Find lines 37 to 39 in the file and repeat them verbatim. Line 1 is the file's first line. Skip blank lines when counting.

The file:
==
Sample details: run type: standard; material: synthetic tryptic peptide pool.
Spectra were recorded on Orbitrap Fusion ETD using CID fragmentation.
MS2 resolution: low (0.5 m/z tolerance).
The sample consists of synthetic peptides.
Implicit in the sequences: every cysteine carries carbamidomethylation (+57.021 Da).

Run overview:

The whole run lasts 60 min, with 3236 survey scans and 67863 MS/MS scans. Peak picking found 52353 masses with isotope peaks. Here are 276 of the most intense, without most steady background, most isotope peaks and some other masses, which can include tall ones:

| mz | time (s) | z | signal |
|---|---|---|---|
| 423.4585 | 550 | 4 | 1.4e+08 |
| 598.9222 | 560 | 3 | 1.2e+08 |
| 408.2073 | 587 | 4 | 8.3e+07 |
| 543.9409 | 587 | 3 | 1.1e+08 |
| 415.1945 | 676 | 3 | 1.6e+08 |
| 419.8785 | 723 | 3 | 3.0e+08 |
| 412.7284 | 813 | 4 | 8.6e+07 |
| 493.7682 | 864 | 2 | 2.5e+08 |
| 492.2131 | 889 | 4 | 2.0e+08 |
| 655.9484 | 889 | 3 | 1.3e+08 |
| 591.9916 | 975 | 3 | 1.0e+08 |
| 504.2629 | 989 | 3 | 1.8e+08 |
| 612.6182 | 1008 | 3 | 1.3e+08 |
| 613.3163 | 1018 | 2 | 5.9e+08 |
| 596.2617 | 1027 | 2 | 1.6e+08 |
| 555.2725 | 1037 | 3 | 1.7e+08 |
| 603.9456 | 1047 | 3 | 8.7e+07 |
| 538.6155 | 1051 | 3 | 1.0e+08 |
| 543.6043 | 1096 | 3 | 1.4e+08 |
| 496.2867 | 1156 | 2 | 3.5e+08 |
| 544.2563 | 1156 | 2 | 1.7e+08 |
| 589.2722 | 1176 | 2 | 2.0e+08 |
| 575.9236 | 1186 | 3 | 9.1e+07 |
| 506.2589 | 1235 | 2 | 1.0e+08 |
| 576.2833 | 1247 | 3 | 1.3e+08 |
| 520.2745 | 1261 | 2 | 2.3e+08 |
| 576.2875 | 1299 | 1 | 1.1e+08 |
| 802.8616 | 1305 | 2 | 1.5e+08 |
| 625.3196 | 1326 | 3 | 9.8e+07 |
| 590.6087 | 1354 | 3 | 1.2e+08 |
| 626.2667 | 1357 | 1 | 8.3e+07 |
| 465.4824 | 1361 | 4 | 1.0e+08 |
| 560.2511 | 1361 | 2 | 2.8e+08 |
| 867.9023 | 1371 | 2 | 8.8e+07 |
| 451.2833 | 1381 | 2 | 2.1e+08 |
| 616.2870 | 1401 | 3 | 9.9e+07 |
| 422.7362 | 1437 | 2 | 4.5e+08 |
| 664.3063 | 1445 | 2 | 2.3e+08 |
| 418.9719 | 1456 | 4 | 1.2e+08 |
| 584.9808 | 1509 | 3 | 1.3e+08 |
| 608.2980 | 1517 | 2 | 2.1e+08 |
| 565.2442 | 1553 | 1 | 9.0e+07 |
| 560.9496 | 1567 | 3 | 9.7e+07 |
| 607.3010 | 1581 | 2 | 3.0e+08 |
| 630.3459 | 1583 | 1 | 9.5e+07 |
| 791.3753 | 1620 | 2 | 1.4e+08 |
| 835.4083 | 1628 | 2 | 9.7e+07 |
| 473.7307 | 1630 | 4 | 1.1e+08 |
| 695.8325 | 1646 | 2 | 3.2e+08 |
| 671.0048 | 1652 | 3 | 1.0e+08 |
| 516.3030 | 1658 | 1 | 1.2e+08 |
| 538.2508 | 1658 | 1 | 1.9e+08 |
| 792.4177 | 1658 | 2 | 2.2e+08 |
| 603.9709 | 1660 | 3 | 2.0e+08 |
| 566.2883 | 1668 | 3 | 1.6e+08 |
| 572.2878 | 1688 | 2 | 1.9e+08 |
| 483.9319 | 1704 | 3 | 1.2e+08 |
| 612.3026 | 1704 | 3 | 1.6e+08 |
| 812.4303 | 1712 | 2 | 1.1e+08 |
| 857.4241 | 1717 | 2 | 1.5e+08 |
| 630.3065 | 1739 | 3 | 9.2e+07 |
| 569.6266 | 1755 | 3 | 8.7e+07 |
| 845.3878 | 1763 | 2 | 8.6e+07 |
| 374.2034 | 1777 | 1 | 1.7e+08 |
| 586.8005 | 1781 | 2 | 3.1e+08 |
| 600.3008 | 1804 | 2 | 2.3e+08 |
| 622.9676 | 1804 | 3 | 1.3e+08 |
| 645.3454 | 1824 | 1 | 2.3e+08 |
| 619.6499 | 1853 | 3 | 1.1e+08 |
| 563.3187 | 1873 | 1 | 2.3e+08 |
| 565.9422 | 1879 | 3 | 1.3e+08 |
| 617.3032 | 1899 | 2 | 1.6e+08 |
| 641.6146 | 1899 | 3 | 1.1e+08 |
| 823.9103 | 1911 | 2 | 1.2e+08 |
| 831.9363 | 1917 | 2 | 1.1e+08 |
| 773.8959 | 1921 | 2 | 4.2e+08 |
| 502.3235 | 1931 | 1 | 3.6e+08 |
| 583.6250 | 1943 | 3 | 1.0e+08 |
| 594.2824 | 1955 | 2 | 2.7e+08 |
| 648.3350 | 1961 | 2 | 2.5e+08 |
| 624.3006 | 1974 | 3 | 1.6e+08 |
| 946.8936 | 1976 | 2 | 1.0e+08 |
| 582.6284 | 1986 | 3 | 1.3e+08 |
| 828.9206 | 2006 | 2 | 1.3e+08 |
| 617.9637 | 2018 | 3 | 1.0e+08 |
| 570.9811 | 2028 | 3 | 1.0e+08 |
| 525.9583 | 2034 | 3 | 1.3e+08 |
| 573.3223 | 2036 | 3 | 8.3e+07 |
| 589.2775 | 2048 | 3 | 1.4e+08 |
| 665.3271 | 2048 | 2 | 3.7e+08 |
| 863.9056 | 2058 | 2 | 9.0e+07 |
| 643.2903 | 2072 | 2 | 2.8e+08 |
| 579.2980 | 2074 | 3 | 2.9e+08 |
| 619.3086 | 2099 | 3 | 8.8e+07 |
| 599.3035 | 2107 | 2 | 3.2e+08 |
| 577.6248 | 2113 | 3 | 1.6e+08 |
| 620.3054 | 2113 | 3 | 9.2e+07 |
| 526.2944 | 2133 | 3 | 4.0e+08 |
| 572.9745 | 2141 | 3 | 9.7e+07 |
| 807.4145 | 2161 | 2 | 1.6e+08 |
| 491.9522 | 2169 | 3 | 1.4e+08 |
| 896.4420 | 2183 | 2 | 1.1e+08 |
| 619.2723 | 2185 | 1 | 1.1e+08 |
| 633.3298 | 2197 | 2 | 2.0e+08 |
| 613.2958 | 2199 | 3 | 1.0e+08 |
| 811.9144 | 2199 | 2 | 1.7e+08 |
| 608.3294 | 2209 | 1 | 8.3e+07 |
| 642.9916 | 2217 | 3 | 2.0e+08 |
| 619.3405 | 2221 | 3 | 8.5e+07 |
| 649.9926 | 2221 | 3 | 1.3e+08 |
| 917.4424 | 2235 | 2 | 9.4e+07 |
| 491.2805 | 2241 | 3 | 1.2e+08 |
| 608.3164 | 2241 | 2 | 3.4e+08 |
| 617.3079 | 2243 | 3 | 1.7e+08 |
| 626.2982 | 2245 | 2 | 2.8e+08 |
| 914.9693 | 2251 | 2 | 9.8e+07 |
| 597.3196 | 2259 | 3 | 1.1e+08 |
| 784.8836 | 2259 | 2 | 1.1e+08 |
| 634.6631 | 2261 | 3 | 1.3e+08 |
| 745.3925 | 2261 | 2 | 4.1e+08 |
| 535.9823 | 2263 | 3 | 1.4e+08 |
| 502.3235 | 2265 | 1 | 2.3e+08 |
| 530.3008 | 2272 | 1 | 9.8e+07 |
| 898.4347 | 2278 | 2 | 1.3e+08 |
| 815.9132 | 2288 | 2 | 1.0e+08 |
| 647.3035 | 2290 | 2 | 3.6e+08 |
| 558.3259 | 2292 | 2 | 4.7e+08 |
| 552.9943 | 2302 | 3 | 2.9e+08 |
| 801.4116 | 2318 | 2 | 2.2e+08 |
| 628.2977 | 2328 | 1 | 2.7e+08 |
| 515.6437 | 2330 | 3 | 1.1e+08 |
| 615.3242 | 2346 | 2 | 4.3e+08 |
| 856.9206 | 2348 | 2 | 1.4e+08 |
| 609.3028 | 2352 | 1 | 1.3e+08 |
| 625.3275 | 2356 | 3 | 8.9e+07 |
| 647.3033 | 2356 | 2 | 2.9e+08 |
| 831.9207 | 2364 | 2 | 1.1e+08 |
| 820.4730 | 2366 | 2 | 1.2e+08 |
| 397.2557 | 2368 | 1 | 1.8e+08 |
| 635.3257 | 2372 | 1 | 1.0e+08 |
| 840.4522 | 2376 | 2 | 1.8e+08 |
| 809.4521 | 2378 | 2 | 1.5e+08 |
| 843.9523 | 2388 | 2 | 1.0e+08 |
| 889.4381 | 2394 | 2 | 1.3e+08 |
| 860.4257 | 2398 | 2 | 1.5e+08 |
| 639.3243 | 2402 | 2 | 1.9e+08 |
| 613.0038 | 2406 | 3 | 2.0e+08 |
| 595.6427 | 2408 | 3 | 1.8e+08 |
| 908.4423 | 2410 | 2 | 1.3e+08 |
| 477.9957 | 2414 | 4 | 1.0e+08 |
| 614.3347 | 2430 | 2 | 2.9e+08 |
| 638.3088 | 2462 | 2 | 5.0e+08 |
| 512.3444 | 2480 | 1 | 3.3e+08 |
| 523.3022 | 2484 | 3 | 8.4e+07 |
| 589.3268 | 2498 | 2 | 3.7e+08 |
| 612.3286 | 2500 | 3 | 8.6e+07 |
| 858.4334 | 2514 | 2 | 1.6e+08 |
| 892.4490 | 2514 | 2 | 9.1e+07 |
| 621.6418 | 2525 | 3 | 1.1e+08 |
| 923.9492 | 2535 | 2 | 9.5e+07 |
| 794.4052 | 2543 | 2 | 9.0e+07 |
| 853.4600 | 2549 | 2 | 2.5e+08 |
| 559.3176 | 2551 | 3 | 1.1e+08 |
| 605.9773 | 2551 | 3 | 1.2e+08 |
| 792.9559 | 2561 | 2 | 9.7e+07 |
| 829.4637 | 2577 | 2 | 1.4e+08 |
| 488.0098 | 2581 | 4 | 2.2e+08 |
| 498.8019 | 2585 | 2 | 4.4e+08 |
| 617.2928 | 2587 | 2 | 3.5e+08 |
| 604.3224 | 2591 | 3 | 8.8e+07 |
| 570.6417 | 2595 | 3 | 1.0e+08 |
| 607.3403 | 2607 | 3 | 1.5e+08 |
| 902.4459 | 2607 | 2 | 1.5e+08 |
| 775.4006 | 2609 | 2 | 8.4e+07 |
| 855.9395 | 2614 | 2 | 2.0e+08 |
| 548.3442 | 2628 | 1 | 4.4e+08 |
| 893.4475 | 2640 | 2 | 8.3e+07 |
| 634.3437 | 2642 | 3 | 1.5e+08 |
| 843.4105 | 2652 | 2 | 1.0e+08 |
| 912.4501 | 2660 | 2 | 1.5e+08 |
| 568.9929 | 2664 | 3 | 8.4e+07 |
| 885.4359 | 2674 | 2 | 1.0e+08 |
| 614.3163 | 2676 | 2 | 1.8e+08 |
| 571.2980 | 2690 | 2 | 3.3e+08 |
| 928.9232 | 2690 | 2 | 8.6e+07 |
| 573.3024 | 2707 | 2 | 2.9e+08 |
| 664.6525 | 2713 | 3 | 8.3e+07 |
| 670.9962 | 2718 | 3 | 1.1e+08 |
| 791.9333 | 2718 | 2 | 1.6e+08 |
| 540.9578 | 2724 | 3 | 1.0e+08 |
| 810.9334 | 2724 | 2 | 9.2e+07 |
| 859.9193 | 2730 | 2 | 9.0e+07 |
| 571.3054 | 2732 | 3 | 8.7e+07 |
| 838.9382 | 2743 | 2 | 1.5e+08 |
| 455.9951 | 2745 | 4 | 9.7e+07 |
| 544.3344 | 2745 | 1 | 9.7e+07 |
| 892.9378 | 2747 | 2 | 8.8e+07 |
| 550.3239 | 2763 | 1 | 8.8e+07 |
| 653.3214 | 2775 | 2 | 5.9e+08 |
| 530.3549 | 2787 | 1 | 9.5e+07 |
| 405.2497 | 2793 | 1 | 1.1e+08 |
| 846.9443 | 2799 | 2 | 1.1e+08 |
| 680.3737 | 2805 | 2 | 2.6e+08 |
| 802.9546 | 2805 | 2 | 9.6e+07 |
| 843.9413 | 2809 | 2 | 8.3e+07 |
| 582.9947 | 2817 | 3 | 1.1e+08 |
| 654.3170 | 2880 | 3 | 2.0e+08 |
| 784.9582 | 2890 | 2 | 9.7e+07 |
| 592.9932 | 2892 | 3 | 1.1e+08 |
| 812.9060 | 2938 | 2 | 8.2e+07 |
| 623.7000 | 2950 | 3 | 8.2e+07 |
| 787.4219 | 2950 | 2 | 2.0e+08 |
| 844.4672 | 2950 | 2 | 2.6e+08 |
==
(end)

| 802.8616 | 1305 | 2 | 1.5e+08 |
| 625.3196 | 1326 | 3 | 9.8e+07 |
| 590.6087 | 1354 | 3 | 1.2e+08 |